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Types of abuse

Abuse comes in many forms, but all involve behaviour that is intended to cause harm to another person. Abuse is a violation of a person’s human and civil rights.

Harm may also be caused unintentionally, perhaps because of a lack of training or knowledge.

Remember that more than one form of abuse may apply in a situation – e.g. physical abuse by a person in the same household is domestic abuse; modern slavery may be financial abuse; neglect can also be organisational abuse. A person who is experiencing coercive control could also be financially, physically or emotionally abused. Abuse rarely occurs in isolation, so it is important to be able to recognise the different signs and indicators.

Abuse and harm may happen to anyone – but for safeguarding adults duties to apply under the Care Act the person must have (or appear to have) care and support needs and be unable to protect themselves from the harm because of those needs.

People without care and support needs may still need assistance and intervention, even if this is not through the local authority.  Abuse and harm often involve criminal or civil offences; there are also a wide range of organisations who can offer help outside of the safeguarding adults process to those in need.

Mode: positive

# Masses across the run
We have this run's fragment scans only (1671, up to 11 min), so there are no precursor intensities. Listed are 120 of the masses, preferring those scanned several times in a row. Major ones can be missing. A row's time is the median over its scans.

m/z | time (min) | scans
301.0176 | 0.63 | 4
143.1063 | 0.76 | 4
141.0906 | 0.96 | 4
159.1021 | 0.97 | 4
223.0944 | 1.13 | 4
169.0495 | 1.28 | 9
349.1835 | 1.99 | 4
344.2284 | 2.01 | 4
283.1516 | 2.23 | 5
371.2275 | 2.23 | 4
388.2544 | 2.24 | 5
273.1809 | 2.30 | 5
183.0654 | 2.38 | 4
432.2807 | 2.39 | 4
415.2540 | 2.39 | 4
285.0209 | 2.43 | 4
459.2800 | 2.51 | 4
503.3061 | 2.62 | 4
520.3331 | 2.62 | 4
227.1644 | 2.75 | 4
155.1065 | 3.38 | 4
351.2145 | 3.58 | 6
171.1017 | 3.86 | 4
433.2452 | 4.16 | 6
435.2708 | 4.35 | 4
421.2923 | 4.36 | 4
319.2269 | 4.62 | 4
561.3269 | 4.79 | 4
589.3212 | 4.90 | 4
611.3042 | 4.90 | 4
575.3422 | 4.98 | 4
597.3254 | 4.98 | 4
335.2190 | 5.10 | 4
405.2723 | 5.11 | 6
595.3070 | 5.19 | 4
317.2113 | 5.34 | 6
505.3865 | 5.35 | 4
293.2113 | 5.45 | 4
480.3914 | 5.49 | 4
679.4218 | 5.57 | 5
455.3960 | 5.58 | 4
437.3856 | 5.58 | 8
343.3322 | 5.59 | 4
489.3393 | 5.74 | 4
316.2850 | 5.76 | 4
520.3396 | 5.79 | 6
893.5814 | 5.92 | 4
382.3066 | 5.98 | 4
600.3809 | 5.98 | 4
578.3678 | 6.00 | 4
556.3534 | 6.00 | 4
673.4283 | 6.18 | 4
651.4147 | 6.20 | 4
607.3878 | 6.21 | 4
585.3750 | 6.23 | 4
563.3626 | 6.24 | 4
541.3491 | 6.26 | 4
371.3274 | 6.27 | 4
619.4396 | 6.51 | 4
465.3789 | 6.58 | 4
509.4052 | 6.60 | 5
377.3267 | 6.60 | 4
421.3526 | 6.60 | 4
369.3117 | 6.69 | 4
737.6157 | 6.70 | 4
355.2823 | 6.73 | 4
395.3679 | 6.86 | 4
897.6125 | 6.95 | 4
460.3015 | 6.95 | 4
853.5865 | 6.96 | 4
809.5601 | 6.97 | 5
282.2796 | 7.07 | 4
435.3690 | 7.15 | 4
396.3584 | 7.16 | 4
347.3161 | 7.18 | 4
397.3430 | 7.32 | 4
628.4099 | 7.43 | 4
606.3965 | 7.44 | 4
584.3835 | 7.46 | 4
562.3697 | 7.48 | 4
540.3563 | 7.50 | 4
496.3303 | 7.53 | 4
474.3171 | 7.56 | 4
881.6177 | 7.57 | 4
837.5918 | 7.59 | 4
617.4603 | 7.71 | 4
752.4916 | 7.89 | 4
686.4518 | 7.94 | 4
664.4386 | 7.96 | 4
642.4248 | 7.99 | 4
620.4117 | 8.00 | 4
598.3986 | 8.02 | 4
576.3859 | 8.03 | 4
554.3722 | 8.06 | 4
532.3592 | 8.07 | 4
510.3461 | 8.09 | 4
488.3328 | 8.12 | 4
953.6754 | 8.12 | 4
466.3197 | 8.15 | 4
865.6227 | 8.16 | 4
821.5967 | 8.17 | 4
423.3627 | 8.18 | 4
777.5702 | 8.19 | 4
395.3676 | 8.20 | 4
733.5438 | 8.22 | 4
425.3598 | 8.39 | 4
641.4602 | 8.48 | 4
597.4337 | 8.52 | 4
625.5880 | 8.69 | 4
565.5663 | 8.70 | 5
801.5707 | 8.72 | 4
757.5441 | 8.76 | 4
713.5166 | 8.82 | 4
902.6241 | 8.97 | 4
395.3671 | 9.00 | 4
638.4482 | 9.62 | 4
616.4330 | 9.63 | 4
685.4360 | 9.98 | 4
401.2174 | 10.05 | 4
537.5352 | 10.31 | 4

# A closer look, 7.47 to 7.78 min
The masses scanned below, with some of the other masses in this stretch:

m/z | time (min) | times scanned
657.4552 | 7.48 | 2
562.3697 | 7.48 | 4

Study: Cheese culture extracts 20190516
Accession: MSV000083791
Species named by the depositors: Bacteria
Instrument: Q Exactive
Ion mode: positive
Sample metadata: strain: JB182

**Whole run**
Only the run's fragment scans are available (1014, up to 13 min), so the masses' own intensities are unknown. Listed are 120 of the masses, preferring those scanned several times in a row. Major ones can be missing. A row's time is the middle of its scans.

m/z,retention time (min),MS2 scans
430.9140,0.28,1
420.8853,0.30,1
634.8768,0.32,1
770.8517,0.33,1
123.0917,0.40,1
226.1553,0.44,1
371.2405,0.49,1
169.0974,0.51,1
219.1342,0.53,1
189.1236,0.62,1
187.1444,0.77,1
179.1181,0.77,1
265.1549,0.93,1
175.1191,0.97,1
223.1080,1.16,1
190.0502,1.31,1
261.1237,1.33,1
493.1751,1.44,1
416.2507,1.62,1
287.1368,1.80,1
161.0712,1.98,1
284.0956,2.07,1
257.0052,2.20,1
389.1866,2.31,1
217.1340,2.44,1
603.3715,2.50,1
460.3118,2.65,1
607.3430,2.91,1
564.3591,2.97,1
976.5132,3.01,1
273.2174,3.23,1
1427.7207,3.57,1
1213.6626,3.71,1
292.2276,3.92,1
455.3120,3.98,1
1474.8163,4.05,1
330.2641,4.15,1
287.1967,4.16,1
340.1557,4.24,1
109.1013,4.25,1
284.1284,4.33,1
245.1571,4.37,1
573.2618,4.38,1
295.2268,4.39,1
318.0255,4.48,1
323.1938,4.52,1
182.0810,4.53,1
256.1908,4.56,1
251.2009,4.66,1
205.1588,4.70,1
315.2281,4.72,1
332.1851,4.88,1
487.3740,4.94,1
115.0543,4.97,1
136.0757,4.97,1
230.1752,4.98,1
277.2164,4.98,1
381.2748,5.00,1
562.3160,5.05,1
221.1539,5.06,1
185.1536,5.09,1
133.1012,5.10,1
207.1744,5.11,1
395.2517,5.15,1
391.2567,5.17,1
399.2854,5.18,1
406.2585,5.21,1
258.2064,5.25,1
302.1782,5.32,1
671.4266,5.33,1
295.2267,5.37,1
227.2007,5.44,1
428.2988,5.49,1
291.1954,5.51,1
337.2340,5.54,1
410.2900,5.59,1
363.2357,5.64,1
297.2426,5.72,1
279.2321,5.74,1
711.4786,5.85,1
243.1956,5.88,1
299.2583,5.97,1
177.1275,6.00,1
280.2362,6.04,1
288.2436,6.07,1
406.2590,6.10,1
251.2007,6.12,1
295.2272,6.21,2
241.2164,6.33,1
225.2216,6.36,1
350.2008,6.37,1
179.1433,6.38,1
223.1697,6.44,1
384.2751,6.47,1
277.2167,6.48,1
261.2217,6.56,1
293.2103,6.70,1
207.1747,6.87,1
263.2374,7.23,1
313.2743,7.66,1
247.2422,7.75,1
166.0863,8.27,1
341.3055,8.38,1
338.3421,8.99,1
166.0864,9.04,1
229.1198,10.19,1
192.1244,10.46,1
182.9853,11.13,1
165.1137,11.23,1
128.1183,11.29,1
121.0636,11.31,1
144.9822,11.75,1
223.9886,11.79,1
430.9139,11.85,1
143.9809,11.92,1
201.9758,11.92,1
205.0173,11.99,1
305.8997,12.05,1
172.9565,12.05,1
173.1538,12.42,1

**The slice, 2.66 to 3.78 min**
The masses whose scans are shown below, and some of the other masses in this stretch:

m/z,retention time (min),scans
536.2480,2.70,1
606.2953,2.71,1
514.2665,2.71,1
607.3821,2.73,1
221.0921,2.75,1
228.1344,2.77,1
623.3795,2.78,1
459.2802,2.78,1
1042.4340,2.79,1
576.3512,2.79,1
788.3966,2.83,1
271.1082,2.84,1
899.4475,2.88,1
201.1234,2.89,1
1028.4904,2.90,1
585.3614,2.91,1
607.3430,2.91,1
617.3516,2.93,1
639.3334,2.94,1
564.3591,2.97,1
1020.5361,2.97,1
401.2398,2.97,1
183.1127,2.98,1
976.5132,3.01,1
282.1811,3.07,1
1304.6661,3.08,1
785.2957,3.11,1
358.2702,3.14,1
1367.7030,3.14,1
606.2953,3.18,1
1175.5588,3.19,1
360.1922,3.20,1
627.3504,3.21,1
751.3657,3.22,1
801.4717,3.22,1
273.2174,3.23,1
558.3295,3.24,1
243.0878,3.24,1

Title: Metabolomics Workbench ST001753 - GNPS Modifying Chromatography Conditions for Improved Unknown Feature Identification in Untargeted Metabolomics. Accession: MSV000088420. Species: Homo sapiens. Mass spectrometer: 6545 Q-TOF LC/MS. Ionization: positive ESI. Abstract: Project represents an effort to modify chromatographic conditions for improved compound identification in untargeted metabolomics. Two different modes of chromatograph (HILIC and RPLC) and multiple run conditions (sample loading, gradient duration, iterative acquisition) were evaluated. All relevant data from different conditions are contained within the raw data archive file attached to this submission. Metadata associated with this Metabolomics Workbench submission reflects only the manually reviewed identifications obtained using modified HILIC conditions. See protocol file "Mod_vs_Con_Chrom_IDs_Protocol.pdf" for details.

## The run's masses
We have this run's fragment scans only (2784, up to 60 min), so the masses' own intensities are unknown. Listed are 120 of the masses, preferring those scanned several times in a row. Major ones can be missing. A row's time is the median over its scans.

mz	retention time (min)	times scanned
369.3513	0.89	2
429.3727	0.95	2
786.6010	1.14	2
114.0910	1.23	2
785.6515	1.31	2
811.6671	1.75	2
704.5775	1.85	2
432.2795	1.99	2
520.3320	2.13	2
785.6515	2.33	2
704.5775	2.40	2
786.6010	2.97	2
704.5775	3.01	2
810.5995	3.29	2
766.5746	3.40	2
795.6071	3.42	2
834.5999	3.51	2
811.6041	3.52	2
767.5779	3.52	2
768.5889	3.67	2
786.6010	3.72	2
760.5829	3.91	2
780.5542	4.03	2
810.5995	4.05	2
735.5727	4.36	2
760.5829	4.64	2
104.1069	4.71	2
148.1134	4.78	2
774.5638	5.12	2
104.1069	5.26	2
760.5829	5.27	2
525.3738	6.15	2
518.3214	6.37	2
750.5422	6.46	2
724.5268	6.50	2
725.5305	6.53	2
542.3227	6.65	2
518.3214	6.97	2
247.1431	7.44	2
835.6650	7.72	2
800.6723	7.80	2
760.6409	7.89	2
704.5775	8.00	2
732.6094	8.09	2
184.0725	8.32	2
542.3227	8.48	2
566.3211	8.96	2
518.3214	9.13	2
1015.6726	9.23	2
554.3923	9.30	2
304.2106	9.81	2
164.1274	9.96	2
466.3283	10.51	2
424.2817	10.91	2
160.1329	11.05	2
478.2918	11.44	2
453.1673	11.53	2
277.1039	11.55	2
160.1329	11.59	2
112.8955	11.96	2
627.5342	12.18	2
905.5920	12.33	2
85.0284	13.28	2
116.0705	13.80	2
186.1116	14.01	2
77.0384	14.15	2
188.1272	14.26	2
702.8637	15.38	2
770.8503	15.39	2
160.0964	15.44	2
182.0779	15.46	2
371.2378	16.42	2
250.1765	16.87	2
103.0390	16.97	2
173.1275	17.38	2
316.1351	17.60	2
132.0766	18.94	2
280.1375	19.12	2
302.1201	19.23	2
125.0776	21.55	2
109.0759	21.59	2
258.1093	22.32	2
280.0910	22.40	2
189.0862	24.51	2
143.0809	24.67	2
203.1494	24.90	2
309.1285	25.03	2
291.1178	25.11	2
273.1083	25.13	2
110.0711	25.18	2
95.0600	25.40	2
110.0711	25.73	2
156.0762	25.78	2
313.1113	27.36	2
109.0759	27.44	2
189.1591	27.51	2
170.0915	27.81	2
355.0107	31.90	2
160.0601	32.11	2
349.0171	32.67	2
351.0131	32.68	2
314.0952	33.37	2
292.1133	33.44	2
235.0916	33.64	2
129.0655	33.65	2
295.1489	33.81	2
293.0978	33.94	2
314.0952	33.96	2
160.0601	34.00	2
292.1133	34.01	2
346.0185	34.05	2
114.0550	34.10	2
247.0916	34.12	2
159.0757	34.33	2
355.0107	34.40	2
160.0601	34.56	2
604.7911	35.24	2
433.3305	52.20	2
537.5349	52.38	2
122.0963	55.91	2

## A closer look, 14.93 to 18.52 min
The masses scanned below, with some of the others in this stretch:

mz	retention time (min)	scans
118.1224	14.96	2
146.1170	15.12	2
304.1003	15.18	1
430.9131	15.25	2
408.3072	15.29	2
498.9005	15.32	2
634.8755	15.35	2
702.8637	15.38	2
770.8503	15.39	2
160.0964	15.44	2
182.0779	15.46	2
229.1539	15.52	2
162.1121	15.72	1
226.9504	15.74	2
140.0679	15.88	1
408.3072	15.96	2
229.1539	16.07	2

The Care Act 2014 identifies ten categories of abuse, adding modern slavery, domestic abuse and self-neglect & hoarding to the existing seven types from 'No Secrets'.

There are more types of abuse you will hear about too, and we are gradually adding more information about these:


January 2022 - A paper has been published by looking at what the government and the general public think and say around the abuse of older people, and the level of public commitment to tackling the issue: Last in Line - briefing paper about abuse of older adults

"It is the first in a series of briefing papers being produced by Hourglass that will form the Safer Ageing Index – the first ever comprehensive examination of how the UK is doing when it comes to creating the right conditions for older people to age safely and reduce the risk and impact of abuse and neglect.

Hourglass is the UK’s only charity focused on the abuse and neglect of older people whose mission is simple: end the harm, abuse and exploitation of older people in the UK." (copied from the introduction)

It has some surprising statistics and shows that abuse of older adults remains a worryingly hidden issue.

For example, in a review of Twitter activity across the UK, they found that:

  • Grouse shooting was mentioned nearly four times as often as the abuse of older people
  • Fox hunting was mentioned nearly 20 times as often and parking nearly 30 times as often
  • People tweeted about animal abuse nearly 6 times as much as they tweeted about the abuse of older people